• Most NFL club officials I've talked to so far rave about the depth of this year's draft, and believe that teams will be very hesitant to deal away picks this year. By deduction that means that this year's unprecedented restricted free agency class won't see much action, because teams don't want to give up the necessary draft compensation.
"With the depth of this draft, you just feel good that you're going to get players through the draft,'' Steelers director of football operations Kevin Colbert said. "And really, we feel good all the way through the draft. We think there are players who can help not only our competition, but our depth.''
But Kansas City Scott Pioli said every judgment in this year's restricted market would have to be weighed on a case by case basis, and there could be some opportunities to pursue because of the volume of players.
"I always like draft picks, regardless of the year,'' Pioli said. "I don't know what 31 other teams are going to do. But if there's a good opportunity at the right price, I'll certainly consider it. Because we've given up picks in the past, regardless of whether they're for restricted free agents.''
• They usually call the Sunday of NFL Combine weekend "Money Day,'' because that's when the quarterbacks work out. But this year it might be more aptly called "Monotony Day,'' because the top four quarterbacks in terms of name recognition have all announced that they won't be throwing in Indy: Oklahoma's Sam Bradford (shoulder), Notre Dame's Jimmy Clausen (toe) and Texas's Colt McCoy (shoulder) all have health issues that will prevent them from throwing, and Tim Tebow's game is currently under reconstruction.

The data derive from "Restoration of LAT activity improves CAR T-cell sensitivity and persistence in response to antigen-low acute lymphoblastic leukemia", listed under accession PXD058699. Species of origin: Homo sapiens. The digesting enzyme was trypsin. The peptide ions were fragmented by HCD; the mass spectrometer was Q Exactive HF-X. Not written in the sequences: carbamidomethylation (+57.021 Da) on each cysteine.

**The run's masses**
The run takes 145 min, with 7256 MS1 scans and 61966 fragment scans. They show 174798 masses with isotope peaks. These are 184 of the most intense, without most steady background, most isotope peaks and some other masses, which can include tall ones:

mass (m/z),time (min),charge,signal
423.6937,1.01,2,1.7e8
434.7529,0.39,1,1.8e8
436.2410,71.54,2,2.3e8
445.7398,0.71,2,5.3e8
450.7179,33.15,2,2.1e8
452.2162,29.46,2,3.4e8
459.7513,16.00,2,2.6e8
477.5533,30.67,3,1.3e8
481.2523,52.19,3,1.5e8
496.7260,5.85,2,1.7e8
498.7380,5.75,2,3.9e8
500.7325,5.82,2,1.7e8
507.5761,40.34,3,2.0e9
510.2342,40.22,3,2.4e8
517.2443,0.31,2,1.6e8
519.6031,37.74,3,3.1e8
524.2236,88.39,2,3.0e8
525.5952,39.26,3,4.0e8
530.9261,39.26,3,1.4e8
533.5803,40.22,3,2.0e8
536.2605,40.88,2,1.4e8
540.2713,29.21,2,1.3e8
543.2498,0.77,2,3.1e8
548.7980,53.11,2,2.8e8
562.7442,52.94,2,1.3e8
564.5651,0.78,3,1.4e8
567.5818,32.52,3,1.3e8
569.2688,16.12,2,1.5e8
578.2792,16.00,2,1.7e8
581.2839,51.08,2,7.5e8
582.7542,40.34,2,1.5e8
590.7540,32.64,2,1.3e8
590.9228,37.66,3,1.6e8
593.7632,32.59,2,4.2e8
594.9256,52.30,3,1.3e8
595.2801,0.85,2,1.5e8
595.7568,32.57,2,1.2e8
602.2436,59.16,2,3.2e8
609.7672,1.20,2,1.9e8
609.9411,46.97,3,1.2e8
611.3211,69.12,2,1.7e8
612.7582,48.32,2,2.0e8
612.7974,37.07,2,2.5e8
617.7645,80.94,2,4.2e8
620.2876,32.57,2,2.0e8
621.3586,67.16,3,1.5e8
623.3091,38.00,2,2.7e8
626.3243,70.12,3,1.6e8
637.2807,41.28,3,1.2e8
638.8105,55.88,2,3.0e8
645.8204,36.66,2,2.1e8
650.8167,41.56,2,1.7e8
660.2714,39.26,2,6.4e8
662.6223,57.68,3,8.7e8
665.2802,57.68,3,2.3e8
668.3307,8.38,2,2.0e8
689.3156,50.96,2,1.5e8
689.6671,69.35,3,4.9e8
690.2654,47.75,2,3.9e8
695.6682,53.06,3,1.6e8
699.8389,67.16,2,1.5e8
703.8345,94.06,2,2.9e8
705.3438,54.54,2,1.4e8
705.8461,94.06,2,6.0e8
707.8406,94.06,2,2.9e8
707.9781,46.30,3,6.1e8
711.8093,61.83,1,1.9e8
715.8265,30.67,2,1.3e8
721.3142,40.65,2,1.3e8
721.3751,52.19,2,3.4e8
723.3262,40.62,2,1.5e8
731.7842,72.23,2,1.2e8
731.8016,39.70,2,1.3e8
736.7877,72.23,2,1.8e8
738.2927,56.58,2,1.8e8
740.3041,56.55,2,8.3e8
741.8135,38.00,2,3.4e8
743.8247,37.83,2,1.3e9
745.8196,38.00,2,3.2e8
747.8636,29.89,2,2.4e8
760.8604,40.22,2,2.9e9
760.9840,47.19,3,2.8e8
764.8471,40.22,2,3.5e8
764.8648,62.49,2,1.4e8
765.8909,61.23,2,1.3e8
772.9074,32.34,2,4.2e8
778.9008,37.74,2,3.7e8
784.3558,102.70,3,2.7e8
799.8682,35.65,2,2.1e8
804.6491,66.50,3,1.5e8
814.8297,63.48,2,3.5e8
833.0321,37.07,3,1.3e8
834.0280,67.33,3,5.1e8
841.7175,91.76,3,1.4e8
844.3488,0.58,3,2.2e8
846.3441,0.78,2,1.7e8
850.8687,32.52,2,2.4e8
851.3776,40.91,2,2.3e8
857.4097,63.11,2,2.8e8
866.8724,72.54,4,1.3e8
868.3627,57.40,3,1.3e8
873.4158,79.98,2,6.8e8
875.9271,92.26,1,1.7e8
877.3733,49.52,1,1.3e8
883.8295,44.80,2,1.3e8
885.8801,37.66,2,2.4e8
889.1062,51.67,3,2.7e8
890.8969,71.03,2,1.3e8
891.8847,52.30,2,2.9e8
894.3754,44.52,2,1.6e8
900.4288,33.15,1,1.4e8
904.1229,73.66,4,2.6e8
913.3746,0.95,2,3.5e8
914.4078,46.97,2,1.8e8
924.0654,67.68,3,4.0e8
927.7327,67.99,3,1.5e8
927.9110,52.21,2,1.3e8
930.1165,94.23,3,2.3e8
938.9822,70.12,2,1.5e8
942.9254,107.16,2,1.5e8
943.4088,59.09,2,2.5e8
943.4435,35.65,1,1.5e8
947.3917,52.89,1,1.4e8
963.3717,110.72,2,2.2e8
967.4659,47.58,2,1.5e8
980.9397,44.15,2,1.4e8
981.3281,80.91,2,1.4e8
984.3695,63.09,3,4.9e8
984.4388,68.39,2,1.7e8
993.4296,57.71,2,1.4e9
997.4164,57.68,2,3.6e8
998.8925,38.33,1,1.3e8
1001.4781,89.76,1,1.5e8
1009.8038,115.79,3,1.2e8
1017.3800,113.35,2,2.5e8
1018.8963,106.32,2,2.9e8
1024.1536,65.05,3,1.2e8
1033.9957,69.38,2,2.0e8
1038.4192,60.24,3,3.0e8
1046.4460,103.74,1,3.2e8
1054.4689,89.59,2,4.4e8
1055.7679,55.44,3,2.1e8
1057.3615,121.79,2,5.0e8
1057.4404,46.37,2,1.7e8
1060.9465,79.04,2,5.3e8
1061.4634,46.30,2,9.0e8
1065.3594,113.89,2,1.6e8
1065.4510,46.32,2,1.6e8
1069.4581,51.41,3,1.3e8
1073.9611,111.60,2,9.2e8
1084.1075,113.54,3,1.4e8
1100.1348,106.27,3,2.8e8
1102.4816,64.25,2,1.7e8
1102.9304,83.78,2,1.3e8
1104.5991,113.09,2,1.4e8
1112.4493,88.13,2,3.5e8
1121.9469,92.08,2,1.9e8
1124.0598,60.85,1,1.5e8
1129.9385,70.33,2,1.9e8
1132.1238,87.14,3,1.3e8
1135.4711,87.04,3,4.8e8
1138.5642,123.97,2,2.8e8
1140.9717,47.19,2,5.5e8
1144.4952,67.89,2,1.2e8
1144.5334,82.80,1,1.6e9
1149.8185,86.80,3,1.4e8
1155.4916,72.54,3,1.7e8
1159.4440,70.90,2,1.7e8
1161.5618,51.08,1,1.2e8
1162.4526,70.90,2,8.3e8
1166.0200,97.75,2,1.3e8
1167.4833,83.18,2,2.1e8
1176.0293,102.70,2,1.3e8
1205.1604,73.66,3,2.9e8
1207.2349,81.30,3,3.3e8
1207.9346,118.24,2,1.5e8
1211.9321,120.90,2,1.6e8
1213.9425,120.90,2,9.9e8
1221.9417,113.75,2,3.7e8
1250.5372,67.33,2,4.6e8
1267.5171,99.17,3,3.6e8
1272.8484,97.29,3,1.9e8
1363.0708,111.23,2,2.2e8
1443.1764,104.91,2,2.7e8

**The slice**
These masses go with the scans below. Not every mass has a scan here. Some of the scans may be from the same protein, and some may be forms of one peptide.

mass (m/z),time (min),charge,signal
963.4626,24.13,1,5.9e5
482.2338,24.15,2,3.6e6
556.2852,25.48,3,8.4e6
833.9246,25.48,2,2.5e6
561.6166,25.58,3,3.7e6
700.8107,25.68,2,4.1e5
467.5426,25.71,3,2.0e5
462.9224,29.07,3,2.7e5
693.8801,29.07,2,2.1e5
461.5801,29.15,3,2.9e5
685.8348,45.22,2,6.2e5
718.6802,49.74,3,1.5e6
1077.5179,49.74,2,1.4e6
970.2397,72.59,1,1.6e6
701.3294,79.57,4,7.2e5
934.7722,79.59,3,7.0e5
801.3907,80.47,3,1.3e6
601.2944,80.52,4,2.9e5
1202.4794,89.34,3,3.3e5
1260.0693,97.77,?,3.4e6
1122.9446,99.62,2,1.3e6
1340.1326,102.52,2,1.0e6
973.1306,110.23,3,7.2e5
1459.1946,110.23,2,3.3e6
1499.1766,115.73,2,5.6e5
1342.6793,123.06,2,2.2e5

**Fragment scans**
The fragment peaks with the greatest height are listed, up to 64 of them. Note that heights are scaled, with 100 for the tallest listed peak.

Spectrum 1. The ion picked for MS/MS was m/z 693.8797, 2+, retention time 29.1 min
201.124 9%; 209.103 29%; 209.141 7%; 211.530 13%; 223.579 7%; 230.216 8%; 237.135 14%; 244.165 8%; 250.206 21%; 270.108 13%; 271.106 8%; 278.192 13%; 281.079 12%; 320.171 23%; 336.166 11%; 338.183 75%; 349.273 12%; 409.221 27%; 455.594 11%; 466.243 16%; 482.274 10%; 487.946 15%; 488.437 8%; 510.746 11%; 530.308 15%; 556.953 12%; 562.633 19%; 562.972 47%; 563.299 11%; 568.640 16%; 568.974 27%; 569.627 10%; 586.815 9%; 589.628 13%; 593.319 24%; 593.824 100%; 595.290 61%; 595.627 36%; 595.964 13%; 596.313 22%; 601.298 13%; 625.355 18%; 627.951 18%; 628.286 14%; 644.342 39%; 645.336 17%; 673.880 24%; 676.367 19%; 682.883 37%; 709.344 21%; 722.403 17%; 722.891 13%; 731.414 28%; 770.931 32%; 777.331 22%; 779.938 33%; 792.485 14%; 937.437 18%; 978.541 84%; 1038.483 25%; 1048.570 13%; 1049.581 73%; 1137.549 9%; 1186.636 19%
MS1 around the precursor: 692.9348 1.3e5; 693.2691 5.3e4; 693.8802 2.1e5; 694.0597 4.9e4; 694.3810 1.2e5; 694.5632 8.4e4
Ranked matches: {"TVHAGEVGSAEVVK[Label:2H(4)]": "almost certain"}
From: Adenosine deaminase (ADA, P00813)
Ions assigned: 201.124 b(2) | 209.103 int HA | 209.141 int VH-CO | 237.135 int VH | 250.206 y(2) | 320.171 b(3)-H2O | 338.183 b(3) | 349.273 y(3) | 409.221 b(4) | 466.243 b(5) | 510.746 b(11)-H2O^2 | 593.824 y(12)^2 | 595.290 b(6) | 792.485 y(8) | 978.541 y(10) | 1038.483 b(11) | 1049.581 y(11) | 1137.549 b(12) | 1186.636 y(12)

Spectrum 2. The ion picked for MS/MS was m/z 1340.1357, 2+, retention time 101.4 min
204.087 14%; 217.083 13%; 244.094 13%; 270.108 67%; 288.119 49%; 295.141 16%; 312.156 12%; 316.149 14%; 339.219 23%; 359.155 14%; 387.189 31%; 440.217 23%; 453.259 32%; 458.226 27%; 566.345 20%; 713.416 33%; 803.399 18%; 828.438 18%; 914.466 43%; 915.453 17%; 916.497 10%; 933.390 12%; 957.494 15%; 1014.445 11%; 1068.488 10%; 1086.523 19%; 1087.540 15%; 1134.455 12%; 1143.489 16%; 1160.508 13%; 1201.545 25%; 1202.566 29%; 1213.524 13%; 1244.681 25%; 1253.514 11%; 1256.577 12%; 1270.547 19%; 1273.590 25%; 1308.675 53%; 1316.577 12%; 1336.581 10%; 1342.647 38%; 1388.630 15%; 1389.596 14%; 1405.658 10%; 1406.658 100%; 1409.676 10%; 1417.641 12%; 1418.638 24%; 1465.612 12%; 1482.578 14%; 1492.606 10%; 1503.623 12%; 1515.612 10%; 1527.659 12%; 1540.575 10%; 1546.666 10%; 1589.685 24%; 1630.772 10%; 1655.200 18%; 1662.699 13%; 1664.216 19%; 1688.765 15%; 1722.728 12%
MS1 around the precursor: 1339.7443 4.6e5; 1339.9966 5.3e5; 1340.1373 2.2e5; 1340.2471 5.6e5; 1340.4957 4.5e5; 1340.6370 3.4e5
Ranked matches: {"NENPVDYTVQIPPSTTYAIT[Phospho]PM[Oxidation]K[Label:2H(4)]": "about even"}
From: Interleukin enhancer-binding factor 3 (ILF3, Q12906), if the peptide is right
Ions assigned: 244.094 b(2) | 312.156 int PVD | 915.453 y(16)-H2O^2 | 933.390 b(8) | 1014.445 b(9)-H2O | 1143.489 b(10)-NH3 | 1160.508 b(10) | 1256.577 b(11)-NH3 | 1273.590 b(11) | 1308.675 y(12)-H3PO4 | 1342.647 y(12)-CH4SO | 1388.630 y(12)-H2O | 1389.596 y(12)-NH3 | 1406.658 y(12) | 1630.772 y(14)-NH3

The real head-scratcher is Central Michigan's Dan LeFevour, who has decided not to throw, for reasons we can't quite fathom. Dan LeFevour.
"You can't lay it all on the kids' shoulder,'' 49ers general manager Scot McCloughan said. "They've got agents, they've got people in their ear telling them what's best for their future, what's best for their draft status. I think if you just got to the kids themselves, they'd work here. They'd want to work here.
"From my personal standpoint, you can't really hurt yourself. All you can do is help yourself. What you don't do well here -- if it's throwing the football or running the 40 -- you have your pro day. We're going to show up again if we think you're a good football player.''
You hear that, Dan LeFevour?
• It's no surprise the Jets want their leading rusher, Thomas Jones, to restructure his contract and take less than the $5.8 million he's scheduled to earn this year. Leading rusher or not, after Jets rookie Shonn Greene ran wild in the playoffs for 304 yards and touchdown bursts of 39 and 53 yards, it was pretty clear where the future lies in New York. And it's not with the underrated Jones, who committed the cardinal sin of NFL running backs in 2008: He turned 30.
• Between LaDainian Tomlinson, Brian Westbrook and Jones, it has been a tough week for veteran running backs. But I would like to say that if LT gets another three or four more years out of his NFL career, as he expressed the desire to do this week, I'll eat my laptop.
Every running back seems to think they're immune to the 30-year-old wall that NFL rushers hit, but very few of them are. Just ask Edgerrin James and Shaun Alexander. Tomlinson says he'd like to play for a Super Bowl contender with an elite quarterback. That's great, but who wouldn't?
• We know very little about what will take place in free agency this year, but of one thing I'm absolutely certain: Soon-to-be-ex-Houston cornerback Dunta Robinson is going to get over-paid. Bank on it. He is.
Robinson's a decent corner, but far from a dominant one. But in this market, he'll look like the second coming of Deion Sanders in his prime. With a contract to match.
• The term of the week here in Indy so far is "unchartered waters.'' If I hear one more NFL general manager, head coach or personnel man describe this year's uncapped free agency season as "unchartered waters,'' I'm going to hire a boat, a captain and start charting some waters. In land-locked Indiana.
• Quote of the day: Kudos to Oklahoma offensive tackle Trent Williams, when asked if the early season injuries to projected first-round Sooner star quarterback Sam Bradford and tight end Jermaine Gresham last year made him sorry he returned for his senior season?:
"Yeah, that's just human thinking. Honestly, yeah, I was nervous. But I thought, 'I can't be timid. I've just got to go out here and play.' ''